View the latest posts in an easy-to-read list format, with filtering options.
An in-depth commentary of the first epistle of John in the Bible.
Category - Bible Commentaries
The next few verses in 1 John 5 contain an addition from the 15th or 16th century and were not part of John’s original text. This addition is found at the end of 1 John 5:7 and the beginning of verse 8. Because the NASB only adds to the confusion by dividing up verse 6 into 6 and 7, we will use different versions to explain this.
First, the problem is set forth in the King James Version. I have underlined the portion that is not found in any of the early Greek manuscripts. 1 John 5:6-8, KJV reads as follows,
6 This is He that came by water and blood, even Jesus Christ; not by water only, but by water and blood. And it is the Spirit that beareth witness, because the Spirit is truth. 7 For there are three that bear record in heaven, the Father, the Word, and the Holy Ghost; and these three are one. 8 And there are three that bear witness in earth, the Spirit and the water, and the blood; and these three agree in one.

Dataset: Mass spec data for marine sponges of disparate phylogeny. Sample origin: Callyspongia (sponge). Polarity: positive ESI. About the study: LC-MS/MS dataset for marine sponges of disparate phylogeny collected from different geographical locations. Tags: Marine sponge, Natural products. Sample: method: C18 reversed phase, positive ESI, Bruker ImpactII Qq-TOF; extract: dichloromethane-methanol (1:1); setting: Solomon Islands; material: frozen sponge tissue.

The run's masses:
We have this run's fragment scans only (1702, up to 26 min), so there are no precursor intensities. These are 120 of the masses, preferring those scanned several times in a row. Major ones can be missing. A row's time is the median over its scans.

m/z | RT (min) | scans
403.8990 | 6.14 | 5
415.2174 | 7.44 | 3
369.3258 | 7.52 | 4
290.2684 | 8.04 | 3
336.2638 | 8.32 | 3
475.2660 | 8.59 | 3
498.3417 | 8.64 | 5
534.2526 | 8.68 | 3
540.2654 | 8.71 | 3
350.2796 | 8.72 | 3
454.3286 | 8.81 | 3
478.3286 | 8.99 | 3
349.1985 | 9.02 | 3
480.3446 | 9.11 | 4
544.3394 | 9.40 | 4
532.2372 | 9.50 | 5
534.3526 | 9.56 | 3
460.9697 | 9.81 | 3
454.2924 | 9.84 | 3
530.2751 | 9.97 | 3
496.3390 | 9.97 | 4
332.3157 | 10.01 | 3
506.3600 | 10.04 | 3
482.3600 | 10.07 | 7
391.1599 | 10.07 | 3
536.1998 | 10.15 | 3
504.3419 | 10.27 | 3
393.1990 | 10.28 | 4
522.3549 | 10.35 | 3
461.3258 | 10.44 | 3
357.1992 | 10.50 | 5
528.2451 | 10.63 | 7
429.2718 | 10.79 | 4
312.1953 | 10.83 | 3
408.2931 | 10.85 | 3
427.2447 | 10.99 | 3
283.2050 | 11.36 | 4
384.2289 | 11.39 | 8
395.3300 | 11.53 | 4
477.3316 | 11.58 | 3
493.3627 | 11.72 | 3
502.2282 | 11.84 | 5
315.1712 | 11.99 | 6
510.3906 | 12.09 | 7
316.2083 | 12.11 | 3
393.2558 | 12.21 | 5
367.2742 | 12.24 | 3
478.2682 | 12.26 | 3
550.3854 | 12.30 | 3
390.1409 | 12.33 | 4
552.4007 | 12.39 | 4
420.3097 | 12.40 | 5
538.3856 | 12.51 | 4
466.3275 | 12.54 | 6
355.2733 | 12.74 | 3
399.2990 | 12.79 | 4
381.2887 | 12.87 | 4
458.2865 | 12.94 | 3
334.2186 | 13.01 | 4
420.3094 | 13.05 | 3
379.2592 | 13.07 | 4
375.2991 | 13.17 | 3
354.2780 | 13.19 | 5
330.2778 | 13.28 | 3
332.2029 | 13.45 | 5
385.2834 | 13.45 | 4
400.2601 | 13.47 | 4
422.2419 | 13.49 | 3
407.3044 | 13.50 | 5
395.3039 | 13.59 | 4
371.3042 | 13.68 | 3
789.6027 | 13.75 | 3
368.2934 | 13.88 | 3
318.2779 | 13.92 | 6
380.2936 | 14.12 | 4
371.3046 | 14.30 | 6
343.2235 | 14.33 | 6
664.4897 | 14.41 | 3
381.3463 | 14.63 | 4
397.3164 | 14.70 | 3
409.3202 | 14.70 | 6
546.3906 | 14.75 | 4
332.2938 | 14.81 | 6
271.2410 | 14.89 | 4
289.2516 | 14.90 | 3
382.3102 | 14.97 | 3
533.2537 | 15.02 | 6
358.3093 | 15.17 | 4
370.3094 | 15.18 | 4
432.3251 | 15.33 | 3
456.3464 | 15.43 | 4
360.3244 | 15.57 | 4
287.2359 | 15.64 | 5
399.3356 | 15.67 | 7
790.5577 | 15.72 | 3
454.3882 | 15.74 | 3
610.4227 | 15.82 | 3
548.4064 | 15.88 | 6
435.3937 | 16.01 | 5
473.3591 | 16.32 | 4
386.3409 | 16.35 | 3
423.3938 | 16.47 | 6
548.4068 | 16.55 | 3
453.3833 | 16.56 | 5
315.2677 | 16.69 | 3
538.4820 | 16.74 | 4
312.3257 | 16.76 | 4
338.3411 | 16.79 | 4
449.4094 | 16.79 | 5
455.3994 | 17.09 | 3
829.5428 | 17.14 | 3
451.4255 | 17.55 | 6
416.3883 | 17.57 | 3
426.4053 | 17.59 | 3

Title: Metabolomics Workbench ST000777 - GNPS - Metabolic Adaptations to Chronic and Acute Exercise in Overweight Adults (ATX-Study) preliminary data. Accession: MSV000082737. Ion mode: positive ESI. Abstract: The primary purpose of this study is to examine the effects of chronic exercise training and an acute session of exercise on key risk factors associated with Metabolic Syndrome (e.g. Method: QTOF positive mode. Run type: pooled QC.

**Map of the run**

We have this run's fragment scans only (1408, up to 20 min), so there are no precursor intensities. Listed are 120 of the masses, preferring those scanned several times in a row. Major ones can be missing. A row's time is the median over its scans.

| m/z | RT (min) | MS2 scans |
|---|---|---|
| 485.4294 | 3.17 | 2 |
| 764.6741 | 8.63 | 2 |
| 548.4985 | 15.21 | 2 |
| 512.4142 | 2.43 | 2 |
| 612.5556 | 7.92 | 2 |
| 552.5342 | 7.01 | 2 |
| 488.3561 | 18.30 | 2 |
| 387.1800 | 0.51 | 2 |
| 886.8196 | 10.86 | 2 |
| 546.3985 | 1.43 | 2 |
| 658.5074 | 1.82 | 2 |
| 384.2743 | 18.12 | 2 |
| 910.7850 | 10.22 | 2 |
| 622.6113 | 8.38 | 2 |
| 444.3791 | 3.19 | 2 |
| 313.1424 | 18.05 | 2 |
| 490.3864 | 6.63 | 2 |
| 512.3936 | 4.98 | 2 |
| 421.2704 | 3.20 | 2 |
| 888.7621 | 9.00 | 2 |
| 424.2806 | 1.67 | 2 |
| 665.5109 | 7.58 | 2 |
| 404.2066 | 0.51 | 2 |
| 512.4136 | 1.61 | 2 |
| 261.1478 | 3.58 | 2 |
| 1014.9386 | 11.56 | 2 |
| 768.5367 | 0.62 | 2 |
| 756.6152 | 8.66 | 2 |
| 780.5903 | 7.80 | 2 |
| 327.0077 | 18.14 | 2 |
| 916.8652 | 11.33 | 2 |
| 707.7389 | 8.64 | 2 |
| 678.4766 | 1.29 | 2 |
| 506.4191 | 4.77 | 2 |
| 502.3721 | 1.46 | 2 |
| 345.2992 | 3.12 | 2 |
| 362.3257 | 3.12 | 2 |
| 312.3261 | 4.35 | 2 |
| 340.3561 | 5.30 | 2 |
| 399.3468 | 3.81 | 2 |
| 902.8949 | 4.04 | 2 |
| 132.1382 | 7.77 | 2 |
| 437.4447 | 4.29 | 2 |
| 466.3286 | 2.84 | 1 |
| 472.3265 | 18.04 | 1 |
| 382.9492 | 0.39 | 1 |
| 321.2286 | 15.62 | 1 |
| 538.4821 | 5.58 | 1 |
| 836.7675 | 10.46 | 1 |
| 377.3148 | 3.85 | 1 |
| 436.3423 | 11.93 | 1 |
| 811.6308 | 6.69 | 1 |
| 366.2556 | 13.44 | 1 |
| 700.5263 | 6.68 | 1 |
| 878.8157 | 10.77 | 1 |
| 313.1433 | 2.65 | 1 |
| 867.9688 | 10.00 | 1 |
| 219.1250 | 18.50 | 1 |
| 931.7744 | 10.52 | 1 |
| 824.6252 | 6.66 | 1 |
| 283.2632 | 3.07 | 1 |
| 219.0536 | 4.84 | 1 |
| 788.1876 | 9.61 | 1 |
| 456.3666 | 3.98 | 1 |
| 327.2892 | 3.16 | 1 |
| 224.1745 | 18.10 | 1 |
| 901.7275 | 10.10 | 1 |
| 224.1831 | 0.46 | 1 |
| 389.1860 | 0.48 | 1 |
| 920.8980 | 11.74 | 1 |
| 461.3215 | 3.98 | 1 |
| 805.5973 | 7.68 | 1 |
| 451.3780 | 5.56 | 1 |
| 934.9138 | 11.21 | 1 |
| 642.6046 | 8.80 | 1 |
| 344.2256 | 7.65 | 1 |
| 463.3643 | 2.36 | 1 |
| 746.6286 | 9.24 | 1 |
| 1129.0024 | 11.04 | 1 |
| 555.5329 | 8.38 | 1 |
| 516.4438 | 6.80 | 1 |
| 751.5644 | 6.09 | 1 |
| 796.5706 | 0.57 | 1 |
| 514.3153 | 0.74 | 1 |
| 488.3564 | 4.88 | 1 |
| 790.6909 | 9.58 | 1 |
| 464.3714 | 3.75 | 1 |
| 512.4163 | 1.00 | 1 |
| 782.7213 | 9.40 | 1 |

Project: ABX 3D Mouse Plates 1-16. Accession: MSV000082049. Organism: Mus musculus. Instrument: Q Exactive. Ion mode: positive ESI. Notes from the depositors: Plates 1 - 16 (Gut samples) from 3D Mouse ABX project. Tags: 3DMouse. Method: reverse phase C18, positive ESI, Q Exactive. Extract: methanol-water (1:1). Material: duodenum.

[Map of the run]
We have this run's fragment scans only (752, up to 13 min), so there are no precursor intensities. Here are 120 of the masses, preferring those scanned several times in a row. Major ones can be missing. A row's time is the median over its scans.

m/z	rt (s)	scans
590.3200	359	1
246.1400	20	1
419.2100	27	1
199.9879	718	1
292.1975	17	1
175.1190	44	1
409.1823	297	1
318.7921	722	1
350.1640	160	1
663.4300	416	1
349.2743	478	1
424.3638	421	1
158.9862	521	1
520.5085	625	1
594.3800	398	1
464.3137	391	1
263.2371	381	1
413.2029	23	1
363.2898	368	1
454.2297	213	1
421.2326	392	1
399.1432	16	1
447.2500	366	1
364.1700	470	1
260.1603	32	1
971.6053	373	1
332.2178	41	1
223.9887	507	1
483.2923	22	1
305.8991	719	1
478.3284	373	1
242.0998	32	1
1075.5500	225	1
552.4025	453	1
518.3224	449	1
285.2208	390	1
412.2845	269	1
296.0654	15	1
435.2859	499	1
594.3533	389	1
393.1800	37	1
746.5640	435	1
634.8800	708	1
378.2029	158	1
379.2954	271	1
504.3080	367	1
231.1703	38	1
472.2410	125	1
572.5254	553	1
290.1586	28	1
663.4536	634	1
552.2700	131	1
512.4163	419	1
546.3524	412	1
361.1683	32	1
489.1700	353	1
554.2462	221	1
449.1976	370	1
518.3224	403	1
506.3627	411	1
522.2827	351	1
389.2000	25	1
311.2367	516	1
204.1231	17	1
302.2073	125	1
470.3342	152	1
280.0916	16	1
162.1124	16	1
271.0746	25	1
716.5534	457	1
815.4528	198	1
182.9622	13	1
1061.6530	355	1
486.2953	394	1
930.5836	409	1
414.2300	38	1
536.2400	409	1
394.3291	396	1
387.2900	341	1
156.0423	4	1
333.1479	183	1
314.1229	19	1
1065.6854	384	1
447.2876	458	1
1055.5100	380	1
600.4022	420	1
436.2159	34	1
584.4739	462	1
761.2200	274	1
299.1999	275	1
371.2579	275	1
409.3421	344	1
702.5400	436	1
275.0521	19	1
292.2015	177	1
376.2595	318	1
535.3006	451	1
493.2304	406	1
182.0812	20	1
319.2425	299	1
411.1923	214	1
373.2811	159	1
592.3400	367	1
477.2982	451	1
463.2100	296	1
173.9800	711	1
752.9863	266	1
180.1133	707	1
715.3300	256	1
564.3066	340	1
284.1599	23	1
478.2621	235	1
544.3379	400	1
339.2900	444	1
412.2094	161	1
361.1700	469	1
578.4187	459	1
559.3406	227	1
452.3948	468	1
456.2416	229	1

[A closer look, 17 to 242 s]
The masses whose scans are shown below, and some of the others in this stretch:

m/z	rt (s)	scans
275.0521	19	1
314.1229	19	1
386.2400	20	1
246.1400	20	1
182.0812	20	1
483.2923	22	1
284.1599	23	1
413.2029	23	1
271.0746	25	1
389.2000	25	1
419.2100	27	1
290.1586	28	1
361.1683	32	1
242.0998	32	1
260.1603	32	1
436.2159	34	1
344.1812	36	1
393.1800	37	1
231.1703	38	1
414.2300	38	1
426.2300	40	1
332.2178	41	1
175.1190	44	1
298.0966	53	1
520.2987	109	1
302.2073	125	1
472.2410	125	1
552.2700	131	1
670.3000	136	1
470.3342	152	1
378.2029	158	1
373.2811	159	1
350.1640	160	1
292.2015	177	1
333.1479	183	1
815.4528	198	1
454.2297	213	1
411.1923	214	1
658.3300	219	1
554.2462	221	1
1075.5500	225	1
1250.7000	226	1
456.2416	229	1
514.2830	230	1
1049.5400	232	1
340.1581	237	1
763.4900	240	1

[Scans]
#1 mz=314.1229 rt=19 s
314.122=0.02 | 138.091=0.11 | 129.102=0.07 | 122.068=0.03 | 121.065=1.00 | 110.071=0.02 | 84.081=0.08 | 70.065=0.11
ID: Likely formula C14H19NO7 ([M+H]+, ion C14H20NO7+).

The Wycliffe Bible Commentary tells us,
7. The text of this verse should read, Because there are three that bear record. The remainder of the verse is spurious. Not a single manuscript contains the trinitarian addition before the fourteenth century, and the verse is never quoted in the controversies over the Trinity in the first 450 years of the church era.
According to Dr. Bullinger’s notes on this passage,
“The words are not found in any Gr. MS before the sixteenth century. They were first seen in the margin of some Latin copies. Thence they have crept into the text.”
This is confirmed by Benjamin Wilson’s notes in The Emphatic Diaglott, where he says,